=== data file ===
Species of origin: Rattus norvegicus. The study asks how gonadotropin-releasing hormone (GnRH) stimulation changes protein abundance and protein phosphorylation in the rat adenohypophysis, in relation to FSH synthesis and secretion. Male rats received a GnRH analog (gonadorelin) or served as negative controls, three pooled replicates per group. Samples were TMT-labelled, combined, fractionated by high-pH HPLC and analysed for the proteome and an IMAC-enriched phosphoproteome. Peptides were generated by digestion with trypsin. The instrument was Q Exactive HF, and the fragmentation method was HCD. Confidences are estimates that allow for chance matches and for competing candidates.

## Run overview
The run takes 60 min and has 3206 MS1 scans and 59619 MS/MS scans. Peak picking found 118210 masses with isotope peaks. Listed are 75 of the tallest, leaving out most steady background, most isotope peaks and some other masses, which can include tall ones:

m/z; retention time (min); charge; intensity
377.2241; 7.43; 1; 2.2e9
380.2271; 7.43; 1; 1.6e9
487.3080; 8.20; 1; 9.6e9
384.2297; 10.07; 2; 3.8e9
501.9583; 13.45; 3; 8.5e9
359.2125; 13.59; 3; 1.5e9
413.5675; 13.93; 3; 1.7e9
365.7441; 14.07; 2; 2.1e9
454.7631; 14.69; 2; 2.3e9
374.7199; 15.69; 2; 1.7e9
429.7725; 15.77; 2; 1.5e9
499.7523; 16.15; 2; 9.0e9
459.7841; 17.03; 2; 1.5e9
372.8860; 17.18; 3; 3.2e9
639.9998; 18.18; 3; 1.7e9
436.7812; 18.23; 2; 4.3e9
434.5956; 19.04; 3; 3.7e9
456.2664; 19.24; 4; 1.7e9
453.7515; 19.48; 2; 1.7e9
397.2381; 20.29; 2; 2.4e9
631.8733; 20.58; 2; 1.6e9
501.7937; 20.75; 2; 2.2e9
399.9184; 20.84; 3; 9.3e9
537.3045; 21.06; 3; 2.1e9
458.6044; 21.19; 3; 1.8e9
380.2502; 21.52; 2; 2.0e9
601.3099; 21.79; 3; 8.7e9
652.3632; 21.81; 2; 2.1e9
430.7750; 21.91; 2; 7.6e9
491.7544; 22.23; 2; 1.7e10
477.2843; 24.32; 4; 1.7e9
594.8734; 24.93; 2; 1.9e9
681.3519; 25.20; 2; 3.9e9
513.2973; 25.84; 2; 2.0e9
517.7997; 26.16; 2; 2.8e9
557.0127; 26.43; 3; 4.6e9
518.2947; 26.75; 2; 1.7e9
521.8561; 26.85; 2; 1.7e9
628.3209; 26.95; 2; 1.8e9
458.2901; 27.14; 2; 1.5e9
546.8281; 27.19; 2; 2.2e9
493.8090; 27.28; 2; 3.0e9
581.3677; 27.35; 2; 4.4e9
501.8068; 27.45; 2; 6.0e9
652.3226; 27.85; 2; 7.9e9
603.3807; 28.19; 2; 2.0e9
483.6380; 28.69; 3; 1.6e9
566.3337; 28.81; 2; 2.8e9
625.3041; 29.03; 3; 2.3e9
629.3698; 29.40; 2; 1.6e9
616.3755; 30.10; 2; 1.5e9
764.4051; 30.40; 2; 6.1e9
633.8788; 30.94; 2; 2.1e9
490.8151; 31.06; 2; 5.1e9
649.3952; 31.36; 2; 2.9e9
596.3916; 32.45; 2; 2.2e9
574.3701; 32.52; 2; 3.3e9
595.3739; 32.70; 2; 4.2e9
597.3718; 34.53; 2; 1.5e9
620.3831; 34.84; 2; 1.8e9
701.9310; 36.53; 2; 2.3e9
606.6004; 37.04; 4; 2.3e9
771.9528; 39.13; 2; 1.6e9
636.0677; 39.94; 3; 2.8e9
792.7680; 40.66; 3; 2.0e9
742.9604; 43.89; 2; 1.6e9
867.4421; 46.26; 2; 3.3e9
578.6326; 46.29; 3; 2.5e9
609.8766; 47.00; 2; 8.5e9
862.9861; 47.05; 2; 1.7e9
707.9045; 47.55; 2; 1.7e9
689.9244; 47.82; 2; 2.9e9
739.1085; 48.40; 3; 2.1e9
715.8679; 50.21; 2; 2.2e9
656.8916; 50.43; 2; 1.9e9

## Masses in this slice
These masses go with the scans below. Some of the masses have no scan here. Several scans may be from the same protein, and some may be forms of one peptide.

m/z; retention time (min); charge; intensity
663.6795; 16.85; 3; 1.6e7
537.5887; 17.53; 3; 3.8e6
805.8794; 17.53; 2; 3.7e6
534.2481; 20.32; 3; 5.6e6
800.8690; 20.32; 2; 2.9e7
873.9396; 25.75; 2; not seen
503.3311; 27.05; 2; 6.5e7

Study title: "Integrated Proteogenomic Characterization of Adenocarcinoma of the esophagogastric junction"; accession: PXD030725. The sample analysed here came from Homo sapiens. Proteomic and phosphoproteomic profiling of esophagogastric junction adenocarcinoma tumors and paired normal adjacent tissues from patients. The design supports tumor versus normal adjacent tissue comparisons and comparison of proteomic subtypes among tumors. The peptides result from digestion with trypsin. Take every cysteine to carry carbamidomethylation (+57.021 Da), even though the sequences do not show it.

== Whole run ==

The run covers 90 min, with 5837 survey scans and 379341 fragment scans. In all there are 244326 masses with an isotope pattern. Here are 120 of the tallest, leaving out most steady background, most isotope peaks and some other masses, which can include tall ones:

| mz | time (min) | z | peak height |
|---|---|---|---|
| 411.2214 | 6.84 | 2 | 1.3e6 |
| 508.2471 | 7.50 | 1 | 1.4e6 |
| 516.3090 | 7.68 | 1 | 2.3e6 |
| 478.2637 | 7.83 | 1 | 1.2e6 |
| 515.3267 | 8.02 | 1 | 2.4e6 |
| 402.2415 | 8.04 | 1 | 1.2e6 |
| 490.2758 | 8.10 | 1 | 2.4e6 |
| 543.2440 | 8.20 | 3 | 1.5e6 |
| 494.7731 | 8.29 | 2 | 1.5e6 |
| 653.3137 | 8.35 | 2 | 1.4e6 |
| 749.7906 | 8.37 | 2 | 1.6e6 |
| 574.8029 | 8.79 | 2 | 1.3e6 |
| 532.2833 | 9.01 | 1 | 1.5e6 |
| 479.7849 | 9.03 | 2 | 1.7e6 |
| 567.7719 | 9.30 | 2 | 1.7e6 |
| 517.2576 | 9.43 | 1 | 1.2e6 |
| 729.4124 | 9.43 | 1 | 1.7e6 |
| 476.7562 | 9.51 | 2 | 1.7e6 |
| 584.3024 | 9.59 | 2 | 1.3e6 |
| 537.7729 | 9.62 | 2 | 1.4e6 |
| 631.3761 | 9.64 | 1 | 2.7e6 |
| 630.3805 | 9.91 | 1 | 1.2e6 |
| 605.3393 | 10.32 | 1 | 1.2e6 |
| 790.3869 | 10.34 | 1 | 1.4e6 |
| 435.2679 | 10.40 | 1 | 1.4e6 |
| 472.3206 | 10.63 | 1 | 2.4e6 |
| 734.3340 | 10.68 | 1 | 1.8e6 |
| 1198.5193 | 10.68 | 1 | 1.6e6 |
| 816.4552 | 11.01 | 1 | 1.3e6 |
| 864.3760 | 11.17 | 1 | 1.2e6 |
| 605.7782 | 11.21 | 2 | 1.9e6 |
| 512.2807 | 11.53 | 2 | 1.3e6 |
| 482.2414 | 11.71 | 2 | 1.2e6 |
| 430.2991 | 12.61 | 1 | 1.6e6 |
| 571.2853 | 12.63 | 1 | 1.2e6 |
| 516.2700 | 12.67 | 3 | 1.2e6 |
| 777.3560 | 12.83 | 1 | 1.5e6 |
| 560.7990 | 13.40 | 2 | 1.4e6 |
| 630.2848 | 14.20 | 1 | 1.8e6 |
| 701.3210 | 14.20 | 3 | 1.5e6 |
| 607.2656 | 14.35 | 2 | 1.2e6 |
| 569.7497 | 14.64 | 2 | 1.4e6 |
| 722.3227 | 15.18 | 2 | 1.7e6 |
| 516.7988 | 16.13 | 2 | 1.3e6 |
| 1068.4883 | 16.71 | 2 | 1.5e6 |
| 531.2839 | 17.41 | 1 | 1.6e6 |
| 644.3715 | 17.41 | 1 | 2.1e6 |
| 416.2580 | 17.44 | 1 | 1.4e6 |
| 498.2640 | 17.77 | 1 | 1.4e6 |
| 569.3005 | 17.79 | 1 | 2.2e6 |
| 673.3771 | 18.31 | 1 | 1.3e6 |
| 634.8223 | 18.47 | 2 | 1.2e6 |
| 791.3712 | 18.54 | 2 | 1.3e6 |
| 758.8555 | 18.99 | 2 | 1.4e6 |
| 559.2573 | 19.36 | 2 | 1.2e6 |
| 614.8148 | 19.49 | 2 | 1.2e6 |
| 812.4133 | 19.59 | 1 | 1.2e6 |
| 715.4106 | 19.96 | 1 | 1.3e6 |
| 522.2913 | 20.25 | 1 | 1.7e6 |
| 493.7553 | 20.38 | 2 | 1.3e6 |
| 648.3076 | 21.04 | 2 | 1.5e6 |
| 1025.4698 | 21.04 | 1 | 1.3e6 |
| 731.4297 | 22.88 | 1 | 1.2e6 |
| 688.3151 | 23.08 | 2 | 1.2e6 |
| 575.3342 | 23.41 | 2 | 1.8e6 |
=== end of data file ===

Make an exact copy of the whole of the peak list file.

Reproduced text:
Species of origin: Rattus norvegicus. The study asks how gonadotropin-releasing hormone (GnRH) stimulation changes protein abundance and protein phosphorylation in the rat adenohypophysis, in relation to FSH synthesis and secretion. Male rats received a GnRH analog (gonadorelin) or served as negative controls, three pooled replicates per group. Samples were TMT-labelled, combined, fractionated by high-pH HPLC and analysed for the proteome and an IMAC-enriched phosphoproteome. Peptides were generated by digestion with trypsin. The instrument was Q Exactive HF, and the fragmentation method was HCD. Confidences are estimates that allow for chance matches and for competing candidates.

## Run overview
The run takes 60 min and has 3206 MS1 scans and 59619 MS/MS scans. Peak picking found 118210 masses with isotope peaks. Listed are 75 of the tallest, leaving out most steady background, most isotope peaks and some other masses, which can include tall ones:

m/z; retention time (min); charge; intensity
377.2241; 7.43; 1; 2.2e9
380.2271; 7.43; 1; 1.6e9
487.3080; 8.20; 1; 9.6e9
384.2297; 10.07; 2; 3.8e9
501.9583; 13.45; 3; 8.5e9
359.2125; 13.59; 3; 1.5e9
413.5675; 13.93; 3; 1.7e9
365.7441; 14.07; 2; 2.1e9
454.7631; 14.69; 2; 2.3e9
374.7199; 15.69; 2; 1.7e9
429.7725; 15.77; 2; 1.5e9
499.7523; 16.15; 2; 9.0e9
459.7841; 17.03; 2; 1.5e9
372.8860; 17.18; 3; 3.2e9
639.9998; 18.18; 3; 1.7e9
436.7812; 18.23; 2; 4.3e9
434.5956; 19.04; 3; 3.7e9
456.2664; 19.24; 4; 1.7e9
453.7515; 19.48; 2; 1.7e9
397.2381; 20.29; 2; 2.4e9
631.8733; 20.58; 2; 1.6e9
501.7937; 20.75; 2; 2.2e9
399.9184; 20.84; 3; 9.3e9
537.3045; 21.06; 3; 2.1e9
458.6044; 21.19; 3; 1.8e9
380.2502; 21.52; 2; 2.0e9
601.3099; 21.79; 3; 8.7e9
652.3632; 21.81; 2; 2.1e9
430.7750; 21.91; 2; 7.6e9
491.7544; 22.23; 2; 1.7e10
477.2843; 24.32; 4; 1.7e9
594.8734; 24.93; 2; 1.9e9
681.3519; 25.20; 2; 3.9e9
513.2973; 25.84; 2; 2.0e9
517.7997; 26.16; 2; 2.8e9
557.0127; 26.43; 3; 4.6e9
518.2947; 26.75; 2; 1.7e9
521.8561; 26.85; 2; 1.7e9
628.3209; 26.95; 2; 1.8e9
458.2901; 27.14; 2; 1.5e9
546.8281; 27.19; 2; 2.2e9
493.8090; 27.28; 2; 3.0e9
581.3677; 27.35; 2; 4.4e9
501.8068; 27.45; 2; 6.0e9
652.3226; 27.85; 2; 7.9e9
603.3807; 28.19; 2; 2.0e9
483.6380; 28.69; 3; 1.6e9
566.3337; 28.81; 2; 2.8e9
625.3041; 29.03; 3; 2.3e9
629.3698; 29.40; 2; 1.6e9
616.3755; 30.10; 2; 1.5e9
764.4051; 30.40; 2; 6.1e9
633.8788; 30.94; 2; 2.1e9
490.8151; 31.06; 2; 5.1e9
649.3952; 31.36; 2; 2.9e9
596.3916; 32.45; 2; 2.2e9
574.3701; 32.52; 2; 3.3e9
595.3739; 32.70; 2; 4.2e9
597.3718; 34.53; 2; 1.5e9
620.3831; 34.84; 2; 1.8e9
701.9310; 36.53; 2; 2.3e9
606.6004; 37.04; 4; 2.3e9
771.9528; 39.13; 2; 1.6e9
636.0677; 39.94; 3; 2.8e9
792.7680; 40.66; 3; 2.0e9
742.9604; 43.89; 2; 1.6e9
867.4421; 46.26; 2; 3.3e9
578.6326; 46.29; 3; 2.5e9
609.8766; 47.00; 2; 8.5e9
862.9861; 47.05; 2; 1.7e9
707.9045; 47.55; 2; 1.7e9
689.9244; 47.82; 2; 2.9e9
739.1085; 48.40; 3; 2.1e9
715.8679; 50.21; 2; 2.2e9
656.8916; 50.43; 2; 1.9e9

## Masses in this slice
These masses go with the scans below. Some of the masses have no scan here. Several scans may be from the same protein, and some may be forms of one peptide.

m/z; retention time (min); charge; intensity
663.6795; 16.85; 3; 1.6e7
537.5887; 17.53; 3; 3.8e6
805.8794; 17.53; 2; 3.7e6
534.2481; 20.32; 3; 5.6e6
800.8690; 20.32; 2; 2.9e7
873.9396; 25.75; 2; not seen
503.3311; 27.05; 2; 6.5e7

Study title: "Integrated Proteogenomic Characterization of Adenocarcinoma of the esophagogastric junction"; accession: PXD030725. The sample analysed here came from Homo sapiens. Proteomic and phosphoproteomic profiling of esophagogastric junction adenocarcinoma tumors and paired normal adjacent tissues from patients. The design supports tumor versus normal adjacent tissue comparisons and comparison of proteomic subtypes among tumors. The peptides result from digestion with trypsin. Take every cysteine to carry carbamidomethylation (+57.021 Da), even though the sequences do not show it.

== Whole run ==

The run covers 90 min, with 5837 survey scans and 379341 fragment scans. In all there are 244326 masses with an isotope pattern. Here are 120 of the tallest, leaving out most steady background, most isotope peaks and some other masses, which can include tall ones:

| mz | time (min) | z | peak height |
|---|---|---|---|
| 411.2214 | 6.84 | 2 | 1.3e6 |
| 508.2471 | 7.50 | 1 | 1.4e6 |
| 516.3090 | 7.68 | 1 | 2.3e6 |
| 478.2637 | 7.83 | 1 | 1.2e6 |
| 515.3267 | 8.02 | 1 | 2.4e6 |
| 402.2415 | 8.04 | 1 | 1.2e6 |
| 490.2758 | 8.10 | 1 | 2.4e6 |
| 543.2440 | 8.20 | 3 | 1.5e6 |
| 494.7731 | 8.29 | 2 | 1.5e6 |
| 653.3137 | 8.35 | 2 | 1.4e6 |
| 749.7906 | 8.37 | 2 | 1.6e6 |
| 574.8029 | 8.79 | 2 | 1.3e6 |
| 532.2833 | 9.01 | 1 | 1.5e6 |
| 479.7849 | 9.03 | 2 | 1.7e6 |
| 567.7719 | 9.30 | 2 | 1.7e6 |
| 517.2576 | 9.43 | 1 | 1.2e6 |
| 729.4124 | 9.43 | 1 | 1.7e6 |
| 476.7562 | 9.51 | 2 | 1.7e6 |
| 584.3024 | 9.59 | 2 | 1.3e6 |
| 537.7729 | 9.62 | 2 | 1.4e6 |
| 631.3761 | 9.64 | 1 | 2.7e6 |
| 630.3805 | 9.91 | 1 | 1.2e6 |
| 605.3393 | 10.32 | 1 | 1.2e6 |
| 790.3869 | 10.34 | 1 | 1.4e6 |
| 435.2679 | 10.40 | 1 | 1.4e6 |
| 472.3206 | 10.63 | 1 | 2.4e6 |
| 734.3340 | 10.68 | 1 | 1.8e6 |
| 1198.5193 | 10.68 | 1 | 1.6e6 |
| 816.4552 | 11.01 | 1 | 1.3e6 |
| 864.3760 | 11.17 | 1 | 1.2e6 |
| 605.7782 | 11.21 | 2 | 1.9e6 |
| 512.2807 | 11.53 | 2 | 1.3e6 |
| 482.2414 | 11.71 | 2 | 1.2e6 |
| 430.2991 | 12.61 | 1 | 1.6e6 |
| 571.2853 | 12.63 | 1 | 1.2e6 |
| 516.2700 | 12.67 | 3 | 1.2e6 |
| 777.3560 | 12.83 | 1 | 1.5e6 |
| 560.7990 | 13.40 | 2 | 1.4e6 |
| 630.2848 | 14.20 | 1 | 1.8e6 |
| 701.3210 | 14.20 | 3 | 1.5e6 |
| 607.2656 | 14.35 | 2 | 1.2e6 |
| 569.7497 | 14.64 | 2 | 1.4e6 |
| 722.3227 | 15.18 | 2 | 1.7e6 |
| 516.7988 | 16.13 | 2 | 1.3e6 |
| 1068.4883 | 16.71 | 2 | 1.5e6 |
| 531.2839 | 17.41 | 1 | 1.6e6 |
| 644.3715 | 17.41 | 1 | 2.1e6 |
| 416.2580 | 17.44 | 1 | 1.4e6 |
| 498.2640 | 17.77 | 1 | 1.4e6 |
| 569.3005 | 17.79 | 1 | 2.2e6 |
| 673.3771 | 18.31 | 1 | 1.3e6 |
| 634.8223 | 18.47 | 2 | 1.2e6 |
| 791.3712 | 18.54 | 2 | 1.3e6 |
| 758.8555 | 18.99 | 2 | 1.4e6 |
| 559.2573 | 19.36 | 2 | 1.2e6 |
| 614.8148 | 19.49 | 2 | 1.2e6 |
| 812.4133 | 19.59 | 1 | 1.2e6 |
| 715.4106 | 19.96 | 1 | 1.3e6 |
| 522.2913 | 20.25 | 1 | 1.7e6 |
| 493.7553 | 20.38 | 2 | 1.3e6 |
| 648.3076 | 21.04 | 2 | 1.5e6 |
| 1025.4698 | 21.04 | 1 | 1.3e6 |
| 731.4297 | 22.88 | 1 | 1.2e6 |
| 688.3151 | 23.08 | 2 | 1.2e6 |
| 575.3342 | 23.41 | 2 | 1.8e6 |